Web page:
Thursday, June 13, 2024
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Halifax vs. Toronto

In the past four years that I’ve lived in Halifax, I have had to shamefully admit that I’m from Toronto more times than I can count. On these occasions I’ve learned to accept the following reactions:

Number one: the judgmental glances from proud Nova Scotians as they size me up and wonder how to approach the conversation.

Number two: the relieved look from fellow Torontonians who are happy they don’t have to worry about being attacked for living in a city supposedly filled with assholes.

On one of these fine occasions, a work colleague actually gasped loudly when she learned of my hometown and stated that she always thought that I was from the Valley because “I was too nice to be from Toronto.” Thanks? I usually continue the conversation by saying that I was actually born in Halifax and still have family living in Nova Scotia.

Even though I only really lived in Halifax for about two months as a baby before my parents moved back to Ontario, the fact that my birth certificate says Halifax instead of Toronto has definitely helped my case when met with someone who is obviously wary of students who find their way to Halifax from Toronto to live out their university careers by the ocean.

I’ve lived in Halifax long enough to fall in love with this city. While the above might portray Nova Scotians in a negative light, I’ll be the first person to say that even though I’m from Toronto, there have been many occasions when a Torontonian has pissed me off.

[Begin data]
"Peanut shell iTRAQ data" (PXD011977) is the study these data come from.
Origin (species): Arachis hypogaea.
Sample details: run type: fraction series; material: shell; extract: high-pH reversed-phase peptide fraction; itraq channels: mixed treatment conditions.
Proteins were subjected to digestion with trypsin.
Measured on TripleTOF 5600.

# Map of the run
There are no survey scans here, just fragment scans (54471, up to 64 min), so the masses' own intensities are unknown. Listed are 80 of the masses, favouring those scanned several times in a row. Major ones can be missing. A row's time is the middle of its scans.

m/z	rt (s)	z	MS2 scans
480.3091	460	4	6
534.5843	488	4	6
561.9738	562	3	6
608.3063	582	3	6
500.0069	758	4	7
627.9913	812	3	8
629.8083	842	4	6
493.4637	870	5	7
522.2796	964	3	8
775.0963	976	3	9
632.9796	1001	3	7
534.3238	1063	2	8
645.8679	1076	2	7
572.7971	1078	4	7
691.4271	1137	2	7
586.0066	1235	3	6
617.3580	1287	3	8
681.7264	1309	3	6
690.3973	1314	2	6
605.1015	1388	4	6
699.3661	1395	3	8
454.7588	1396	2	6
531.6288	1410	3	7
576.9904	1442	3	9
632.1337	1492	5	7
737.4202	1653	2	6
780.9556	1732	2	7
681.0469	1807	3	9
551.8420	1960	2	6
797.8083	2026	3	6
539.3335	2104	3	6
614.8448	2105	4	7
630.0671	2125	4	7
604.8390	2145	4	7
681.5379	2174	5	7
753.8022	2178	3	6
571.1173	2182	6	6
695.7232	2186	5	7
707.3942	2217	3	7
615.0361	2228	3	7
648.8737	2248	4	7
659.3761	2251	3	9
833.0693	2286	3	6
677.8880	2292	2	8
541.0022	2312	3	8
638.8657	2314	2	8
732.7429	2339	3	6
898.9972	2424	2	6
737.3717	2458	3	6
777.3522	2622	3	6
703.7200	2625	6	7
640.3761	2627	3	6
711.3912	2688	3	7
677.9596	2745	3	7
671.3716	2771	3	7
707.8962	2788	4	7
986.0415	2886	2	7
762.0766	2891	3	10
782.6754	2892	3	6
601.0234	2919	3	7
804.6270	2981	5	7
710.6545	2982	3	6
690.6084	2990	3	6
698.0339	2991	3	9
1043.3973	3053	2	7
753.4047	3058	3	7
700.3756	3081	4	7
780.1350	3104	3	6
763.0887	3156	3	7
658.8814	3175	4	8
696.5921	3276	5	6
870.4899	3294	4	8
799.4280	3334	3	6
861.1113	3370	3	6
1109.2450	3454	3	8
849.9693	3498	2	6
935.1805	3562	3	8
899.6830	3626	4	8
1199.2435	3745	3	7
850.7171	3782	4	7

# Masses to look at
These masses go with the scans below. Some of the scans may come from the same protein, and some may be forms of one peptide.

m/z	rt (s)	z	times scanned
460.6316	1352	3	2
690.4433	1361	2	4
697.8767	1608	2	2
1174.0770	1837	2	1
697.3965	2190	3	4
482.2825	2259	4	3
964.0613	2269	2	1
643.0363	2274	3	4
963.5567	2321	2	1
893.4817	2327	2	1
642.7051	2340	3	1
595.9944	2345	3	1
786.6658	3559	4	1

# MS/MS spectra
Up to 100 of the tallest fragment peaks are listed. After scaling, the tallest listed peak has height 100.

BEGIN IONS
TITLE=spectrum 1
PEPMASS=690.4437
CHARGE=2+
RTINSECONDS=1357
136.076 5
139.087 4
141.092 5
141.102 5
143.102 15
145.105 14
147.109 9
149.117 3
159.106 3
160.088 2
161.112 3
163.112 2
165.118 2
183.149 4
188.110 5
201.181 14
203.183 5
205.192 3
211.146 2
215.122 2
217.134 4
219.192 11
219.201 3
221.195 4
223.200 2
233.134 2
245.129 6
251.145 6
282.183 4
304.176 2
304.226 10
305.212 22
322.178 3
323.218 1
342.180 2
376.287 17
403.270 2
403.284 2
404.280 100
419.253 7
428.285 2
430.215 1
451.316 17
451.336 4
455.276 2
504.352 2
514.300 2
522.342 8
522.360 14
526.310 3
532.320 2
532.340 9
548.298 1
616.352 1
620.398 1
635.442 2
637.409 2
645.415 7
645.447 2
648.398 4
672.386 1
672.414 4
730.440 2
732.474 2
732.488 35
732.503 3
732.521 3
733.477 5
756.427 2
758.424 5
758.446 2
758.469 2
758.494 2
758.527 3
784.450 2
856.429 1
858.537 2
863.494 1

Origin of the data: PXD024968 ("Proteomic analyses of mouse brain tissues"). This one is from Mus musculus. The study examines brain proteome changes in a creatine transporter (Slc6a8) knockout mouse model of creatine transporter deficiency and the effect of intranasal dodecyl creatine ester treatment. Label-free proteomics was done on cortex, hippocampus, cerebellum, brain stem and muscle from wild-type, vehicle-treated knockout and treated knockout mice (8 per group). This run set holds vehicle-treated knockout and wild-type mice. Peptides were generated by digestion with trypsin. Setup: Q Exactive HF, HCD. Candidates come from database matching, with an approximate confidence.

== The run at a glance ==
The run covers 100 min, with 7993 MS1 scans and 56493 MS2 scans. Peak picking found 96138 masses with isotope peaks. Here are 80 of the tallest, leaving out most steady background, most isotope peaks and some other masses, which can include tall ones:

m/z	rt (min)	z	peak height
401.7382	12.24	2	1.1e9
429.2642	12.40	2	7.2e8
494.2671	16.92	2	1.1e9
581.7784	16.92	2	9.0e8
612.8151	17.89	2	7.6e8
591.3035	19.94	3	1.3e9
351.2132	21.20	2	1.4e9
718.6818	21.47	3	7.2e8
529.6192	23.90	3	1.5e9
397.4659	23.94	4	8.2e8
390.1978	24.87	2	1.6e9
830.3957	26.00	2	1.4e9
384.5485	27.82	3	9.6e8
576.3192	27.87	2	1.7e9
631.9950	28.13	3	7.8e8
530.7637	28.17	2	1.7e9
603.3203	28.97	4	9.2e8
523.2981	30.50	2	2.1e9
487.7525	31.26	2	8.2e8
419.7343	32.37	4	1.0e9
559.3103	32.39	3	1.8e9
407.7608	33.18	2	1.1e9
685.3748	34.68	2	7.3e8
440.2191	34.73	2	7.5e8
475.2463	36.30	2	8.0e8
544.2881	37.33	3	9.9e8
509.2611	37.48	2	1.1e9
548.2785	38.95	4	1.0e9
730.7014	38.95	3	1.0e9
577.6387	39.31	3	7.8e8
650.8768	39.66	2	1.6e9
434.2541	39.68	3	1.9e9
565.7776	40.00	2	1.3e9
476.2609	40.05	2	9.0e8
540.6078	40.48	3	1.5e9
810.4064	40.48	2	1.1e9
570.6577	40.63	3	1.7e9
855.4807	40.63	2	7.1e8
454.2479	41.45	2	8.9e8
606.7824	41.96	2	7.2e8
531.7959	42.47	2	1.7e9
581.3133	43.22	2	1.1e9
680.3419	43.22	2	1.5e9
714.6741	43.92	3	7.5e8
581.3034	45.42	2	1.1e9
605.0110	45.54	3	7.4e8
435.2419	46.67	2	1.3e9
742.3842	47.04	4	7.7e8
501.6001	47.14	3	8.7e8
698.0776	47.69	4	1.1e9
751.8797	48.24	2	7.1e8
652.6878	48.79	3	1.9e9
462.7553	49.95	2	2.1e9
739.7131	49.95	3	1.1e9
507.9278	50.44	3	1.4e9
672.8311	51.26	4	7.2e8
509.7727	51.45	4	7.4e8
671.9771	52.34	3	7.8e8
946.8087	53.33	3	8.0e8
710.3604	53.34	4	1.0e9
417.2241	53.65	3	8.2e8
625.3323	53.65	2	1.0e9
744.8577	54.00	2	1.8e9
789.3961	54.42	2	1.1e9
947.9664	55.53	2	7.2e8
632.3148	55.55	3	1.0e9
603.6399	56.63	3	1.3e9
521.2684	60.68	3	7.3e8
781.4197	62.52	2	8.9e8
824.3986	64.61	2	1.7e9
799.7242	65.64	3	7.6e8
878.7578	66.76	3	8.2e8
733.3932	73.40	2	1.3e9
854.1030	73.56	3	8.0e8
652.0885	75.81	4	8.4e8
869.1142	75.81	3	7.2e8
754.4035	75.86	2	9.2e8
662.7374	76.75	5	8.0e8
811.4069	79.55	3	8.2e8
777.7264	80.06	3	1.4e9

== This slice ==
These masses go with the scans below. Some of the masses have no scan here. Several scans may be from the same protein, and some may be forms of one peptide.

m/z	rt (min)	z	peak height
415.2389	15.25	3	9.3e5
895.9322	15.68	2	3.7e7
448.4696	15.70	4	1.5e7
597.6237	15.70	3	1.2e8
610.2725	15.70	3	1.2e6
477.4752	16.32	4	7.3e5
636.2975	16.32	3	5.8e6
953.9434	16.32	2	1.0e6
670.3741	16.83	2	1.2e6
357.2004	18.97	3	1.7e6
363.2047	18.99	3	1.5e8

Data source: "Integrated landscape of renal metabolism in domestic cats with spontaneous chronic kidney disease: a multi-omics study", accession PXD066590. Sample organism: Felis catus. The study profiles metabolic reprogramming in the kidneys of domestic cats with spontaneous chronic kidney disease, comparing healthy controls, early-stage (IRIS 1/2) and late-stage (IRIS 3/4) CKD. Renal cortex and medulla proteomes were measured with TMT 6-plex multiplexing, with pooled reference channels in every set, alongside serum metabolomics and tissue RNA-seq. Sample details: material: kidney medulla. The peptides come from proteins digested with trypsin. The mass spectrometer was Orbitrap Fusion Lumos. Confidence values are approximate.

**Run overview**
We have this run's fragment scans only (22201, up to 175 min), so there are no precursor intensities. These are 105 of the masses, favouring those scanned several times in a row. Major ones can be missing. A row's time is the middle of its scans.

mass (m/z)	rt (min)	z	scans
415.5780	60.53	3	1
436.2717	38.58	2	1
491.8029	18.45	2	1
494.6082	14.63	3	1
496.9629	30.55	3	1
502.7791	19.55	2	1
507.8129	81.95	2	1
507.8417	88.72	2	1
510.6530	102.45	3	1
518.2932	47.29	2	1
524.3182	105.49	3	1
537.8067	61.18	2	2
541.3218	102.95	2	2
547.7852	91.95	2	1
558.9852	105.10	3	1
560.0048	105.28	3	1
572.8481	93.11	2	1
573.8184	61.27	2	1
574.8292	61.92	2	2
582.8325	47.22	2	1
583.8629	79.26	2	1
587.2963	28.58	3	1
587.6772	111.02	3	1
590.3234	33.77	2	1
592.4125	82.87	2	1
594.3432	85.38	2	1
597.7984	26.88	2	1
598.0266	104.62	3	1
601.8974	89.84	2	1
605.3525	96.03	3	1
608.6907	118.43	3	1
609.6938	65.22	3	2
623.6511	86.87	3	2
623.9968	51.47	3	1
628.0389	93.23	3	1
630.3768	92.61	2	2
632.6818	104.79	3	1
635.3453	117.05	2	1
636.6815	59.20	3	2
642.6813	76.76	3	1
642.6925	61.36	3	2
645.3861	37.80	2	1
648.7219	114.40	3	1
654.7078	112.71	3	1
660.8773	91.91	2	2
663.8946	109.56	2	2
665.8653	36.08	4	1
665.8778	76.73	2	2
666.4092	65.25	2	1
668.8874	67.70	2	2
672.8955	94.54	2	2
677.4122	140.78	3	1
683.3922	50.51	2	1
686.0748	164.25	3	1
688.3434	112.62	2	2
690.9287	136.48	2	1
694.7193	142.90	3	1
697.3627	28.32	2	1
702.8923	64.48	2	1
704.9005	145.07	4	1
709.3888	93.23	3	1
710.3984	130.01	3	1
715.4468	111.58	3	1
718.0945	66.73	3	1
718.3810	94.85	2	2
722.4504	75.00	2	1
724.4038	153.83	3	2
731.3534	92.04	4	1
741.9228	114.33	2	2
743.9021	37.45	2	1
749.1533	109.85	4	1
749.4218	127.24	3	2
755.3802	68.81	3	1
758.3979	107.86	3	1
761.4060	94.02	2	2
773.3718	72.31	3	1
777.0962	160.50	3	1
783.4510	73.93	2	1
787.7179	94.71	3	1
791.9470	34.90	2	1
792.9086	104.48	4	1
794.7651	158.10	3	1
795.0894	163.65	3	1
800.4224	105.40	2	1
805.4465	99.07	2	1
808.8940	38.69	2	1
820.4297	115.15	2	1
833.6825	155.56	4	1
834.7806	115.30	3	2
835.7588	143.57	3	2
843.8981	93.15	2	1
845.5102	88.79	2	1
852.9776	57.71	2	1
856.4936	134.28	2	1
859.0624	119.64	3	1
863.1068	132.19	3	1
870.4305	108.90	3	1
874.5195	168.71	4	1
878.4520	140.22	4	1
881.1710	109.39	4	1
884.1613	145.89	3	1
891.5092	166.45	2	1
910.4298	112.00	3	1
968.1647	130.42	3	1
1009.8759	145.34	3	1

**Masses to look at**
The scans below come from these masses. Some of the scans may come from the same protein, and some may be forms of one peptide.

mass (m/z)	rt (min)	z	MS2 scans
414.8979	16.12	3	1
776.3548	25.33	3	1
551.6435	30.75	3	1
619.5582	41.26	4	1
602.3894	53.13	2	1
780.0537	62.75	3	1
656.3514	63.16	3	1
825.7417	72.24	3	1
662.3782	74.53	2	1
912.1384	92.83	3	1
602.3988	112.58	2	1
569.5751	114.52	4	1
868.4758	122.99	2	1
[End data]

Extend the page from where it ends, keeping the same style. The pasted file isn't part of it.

What I don’t understand, is how these students can come out to Nova Scotia and impose the same standards upon Halifax as they do on Toronto. I’ve heard people complain about how small and boring Halifax can be, or how they are tired of going to the same few bars and cafes in Halifax when Toronto has a much better selection. I mean, Toronto is massive and yet my friends still go to the Madison most weekends.

This is frustrating because no one would ever compare New York City to Lunenburg because their special qualities have no relation at all. So why do people insist upon comparing Toronto and Halifax? The two cities are completely different. I will admit that there are moments when I long for Toronto. But this longing has nothing to do with the restaurants and stores that I’m missing out on; it always has to do with the people that I’ve left behind.

When I go home to Toronto I find myself overwhelmed at first by the sheer number of people. That being said, it’s really easy for me to get used to the city, and my first subway ride always fills me with happiness.

I love the energy that emanates from the city streets. I love feeling like one tiny piece of a big puzzle because it shows me how insignificant my problems can be and allows me to embrace the bigger picture. Toronto is home to all of the people that I love. It’s where I went to high school, and it’s where I feel like myself. Toronto is my home.

On the other hand, I always feel a little relieved when I come back to Halifax. As soon as I drive through the Nova Scotia border I feel tension slip away. I love that I can drive 10 minutes away from my house and sit on the rocks at Herring Cove in silence, just watching the waves. I love that I can walk downtown in 20 minutes instead of taking a smelly 30 minute subway ride. I love how perfect strangers will smile and say ‘good morning’ on my walk to class. I love how Halifax has made me feel at home.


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